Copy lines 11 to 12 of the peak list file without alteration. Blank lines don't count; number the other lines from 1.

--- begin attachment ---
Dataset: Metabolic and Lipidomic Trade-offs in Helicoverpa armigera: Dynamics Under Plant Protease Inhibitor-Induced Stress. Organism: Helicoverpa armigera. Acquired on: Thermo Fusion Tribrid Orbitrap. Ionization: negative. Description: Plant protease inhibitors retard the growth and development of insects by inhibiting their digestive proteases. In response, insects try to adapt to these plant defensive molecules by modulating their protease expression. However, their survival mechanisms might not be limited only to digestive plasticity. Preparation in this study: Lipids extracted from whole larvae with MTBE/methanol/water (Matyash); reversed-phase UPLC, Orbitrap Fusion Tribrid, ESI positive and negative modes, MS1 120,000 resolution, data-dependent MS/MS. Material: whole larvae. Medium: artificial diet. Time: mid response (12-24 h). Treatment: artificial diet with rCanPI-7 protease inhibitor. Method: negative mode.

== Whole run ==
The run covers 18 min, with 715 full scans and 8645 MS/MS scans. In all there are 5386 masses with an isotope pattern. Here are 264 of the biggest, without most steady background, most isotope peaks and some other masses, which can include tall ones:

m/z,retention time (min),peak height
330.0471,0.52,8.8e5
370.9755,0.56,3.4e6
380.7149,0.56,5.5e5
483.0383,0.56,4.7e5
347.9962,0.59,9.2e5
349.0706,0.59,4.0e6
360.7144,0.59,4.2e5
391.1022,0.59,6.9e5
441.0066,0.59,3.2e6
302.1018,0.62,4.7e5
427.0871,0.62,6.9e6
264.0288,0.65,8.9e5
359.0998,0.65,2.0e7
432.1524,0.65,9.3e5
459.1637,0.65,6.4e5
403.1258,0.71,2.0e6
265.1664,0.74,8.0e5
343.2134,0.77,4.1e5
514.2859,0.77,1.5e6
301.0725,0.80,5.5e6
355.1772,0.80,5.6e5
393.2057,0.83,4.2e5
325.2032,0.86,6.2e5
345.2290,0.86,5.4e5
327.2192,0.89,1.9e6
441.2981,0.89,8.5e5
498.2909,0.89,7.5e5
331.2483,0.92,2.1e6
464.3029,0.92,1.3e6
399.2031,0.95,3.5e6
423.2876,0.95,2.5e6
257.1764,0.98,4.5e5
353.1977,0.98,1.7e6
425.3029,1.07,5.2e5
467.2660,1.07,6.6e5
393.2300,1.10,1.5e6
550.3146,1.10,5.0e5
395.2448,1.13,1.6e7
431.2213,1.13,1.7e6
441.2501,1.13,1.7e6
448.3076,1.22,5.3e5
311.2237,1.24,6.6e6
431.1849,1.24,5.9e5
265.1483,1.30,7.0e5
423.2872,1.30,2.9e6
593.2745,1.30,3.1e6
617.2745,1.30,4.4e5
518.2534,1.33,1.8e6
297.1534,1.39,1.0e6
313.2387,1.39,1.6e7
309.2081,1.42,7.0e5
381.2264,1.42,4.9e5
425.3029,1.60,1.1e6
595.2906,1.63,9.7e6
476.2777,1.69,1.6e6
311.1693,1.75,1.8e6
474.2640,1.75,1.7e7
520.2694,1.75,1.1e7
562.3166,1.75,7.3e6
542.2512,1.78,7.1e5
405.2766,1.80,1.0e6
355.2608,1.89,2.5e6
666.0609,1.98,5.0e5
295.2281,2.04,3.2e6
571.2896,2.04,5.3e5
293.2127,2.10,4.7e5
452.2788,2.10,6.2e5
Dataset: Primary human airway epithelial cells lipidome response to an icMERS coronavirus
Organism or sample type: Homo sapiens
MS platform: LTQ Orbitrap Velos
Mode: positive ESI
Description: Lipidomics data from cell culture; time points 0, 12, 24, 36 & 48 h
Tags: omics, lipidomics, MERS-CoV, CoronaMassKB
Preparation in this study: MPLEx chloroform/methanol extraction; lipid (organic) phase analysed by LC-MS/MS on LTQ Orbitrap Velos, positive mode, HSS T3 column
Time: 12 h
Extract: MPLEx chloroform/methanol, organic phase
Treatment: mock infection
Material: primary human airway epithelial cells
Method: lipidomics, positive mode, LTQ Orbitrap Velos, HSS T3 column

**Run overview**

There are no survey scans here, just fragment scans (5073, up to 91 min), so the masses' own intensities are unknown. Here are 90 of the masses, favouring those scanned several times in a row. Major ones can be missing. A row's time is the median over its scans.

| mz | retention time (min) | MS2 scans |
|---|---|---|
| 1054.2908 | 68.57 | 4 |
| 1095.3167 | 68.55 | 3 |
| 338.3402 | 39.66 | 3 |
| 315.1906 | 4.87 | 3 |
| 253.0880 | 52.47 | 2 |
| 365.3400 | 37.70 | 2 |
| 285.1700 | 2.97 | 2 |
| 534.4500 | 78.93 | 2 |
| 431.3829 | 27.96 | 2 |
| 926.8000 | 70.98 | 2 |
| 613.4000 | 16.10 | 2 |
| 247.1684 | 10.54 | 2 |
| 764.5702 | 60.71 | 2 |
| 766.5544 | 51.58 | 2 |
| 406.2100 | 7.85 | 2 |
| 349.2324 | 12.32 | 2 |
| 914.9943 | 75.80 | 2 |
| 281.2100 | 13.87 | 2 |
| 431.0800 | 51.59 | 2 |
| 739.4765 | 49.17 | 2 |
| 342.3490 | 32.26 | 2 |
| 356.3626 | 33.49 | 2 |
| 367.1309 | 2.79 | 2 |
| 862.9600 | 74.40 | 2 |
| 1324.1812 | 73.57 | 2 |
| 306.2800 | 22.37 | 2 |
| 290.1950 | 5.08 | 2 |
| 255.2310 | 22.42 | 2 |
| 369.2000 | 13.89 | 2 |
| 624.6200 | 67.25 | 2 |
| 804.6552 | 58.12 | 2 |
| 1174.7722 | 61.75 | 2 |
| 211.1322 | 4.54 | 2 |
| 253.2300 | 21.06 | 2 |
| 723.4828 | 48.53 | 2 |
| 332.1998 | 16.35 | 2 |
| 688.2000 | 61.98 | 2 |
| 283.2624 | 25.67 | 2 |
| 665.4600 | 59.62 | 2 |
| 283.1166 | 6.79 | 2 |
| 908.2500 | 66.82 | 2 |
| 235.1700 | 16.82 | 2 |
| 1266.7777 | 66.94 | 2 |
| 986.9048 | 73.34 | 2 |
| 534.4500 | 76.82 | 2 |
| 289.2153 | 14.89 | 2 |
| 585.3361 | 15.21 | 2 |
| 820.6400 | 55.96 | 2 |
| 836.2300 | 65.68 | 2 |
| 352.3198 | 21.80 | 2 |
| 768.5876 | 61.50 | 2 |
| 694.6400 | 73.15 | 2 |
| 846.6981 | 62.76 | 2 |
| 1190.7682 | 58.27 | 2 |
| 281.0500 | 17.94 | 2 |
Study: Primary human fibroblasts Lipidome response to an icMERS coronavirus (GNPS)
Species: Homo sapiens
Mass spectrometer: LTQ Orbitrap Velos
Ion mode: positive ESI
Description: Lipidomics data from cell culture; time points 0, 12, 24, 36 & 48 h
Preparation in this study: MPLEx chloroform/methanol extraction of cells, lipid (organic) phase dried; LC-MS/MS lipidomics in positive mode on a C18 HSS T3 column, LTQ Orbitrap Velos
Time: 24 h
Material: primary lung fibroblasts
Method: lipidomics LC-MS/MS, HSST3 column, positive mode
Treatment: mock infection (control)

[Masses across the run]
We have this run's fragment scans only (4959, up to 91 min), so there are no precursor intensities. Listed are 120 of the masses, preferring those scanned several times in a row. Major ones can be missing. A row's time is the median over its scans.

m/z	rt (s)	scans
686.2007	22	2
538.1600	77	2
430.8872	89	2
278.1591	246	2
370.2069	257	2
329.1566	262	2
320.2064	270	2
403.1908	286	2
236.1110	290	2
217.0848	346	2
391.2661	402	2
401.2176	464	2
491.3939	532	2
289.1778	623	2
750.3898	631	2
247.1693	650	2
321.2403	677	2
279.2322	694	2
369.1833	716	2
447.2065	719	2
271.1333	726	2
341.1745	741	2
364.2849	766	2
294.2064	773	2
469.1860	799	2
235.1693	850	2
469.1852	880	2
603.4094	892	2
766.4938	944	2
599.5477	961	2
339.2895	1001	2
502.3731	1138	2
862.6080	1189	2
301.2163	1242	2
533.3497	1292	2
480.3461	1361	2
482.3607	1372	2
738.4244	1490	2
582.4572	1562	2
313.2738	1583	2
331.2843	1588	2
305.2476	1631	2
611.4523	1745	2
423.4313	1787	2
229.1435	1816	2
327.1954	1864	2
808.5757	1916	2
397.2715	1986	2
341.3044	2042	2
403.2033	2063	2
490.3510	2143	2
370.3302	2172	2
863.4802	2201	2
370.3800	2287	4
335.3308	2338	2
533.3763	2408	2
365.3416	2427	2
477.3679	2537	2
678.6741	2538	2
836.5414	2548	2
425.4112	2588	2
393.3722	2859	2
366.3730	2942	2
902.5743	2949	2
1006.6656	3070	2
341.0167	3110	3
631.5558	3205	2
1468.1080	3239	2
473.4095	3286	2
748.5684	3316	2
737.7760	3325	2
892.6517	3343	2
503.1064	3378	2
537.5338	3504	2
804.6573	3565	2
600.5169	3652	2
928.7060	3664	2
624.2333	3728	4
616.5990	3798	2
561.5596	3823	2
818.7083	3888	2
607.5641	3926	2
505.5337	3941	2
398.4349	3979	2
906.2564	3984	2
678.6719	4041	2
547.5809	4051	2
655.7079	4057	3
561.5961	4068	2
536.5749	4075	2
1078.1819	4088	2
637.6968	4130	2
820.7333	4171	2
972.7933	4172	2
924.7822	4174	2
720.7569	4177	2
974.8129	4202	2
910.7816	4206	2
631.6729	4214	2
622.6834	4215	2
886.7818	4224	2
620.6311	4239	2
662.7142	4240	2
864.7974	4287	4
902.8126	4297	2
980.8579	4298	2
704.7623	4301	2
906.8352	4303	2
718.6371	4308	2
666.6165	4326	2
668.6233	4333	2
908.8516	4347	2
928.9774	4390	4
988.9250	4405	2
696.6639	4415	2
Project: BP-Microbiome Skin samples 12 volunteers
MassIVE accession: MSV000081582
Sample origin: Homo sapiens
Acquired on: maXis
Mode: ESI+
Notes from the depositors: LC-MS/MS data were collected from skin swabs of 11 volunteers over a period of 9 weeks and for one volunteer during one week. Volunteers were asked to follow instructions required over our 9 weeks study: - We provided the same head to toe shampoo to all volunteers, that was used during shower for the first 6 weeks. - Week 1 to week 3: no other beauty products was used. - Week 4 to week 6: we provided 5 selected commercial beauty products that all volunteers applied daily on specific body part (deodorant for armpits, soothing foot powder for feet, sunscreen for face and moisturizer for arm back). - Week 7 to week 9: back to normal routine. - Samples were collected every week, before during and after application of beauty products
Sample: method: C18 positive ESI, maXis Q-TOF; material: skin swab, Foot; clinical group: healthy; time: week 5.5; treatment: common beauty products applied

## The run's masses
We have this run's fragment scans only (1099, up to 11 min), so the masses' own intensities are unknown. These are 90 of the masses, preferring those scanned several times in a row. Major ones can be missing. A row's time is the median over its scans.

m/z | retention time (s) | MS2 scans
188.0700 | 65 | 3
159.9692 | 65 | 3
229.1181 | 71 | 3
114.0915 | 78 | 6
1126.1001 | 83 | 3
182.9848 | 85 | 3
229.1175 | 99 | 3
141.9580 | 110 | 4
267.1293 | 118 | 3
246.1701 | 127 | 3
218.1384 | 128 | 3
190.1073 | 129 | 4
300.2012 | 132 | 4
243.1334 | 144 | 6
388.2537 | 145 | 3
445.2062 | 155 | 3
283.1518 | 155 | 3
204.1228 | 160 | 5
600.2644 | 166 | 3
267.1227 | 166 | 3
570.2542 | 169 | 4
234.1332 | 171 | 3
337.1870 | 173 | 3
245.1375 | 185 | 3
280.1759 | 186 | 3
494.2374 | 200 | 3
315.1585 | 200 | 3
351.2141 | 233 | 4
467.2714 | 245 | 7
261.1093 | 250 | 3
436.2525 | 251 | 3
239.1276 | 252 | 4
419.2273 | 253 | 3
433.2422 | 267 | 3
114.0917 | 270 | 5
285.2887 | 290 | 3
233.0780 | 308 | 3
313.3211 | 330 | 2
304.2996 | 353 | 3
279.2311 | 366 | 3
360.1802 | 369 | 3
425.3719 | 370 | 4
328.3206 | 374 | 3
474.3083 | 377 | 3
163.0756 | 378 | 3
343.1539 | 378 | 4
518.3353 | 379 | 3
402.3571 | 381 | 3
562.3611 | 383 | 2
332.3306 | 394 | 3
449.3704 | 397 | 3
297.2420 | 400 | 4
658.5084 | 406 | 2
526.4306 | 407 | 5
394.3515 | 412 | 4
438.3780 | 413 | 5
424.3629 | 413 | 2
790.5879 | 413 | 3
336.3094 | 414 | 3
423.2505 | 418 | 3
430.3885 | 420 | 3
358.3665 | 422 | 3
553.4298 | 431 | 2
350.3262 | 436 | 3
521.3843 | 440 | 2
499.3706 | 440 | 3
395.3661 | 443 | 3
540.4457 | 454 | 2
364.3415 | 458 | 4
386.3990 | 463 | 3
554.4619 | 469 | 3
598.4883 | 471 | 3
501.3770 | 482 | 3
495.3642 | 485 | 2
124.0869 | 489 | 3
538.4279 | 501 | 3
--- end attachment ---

360.7144,0.59,4.2e5
391.1022,0.59,6.9e5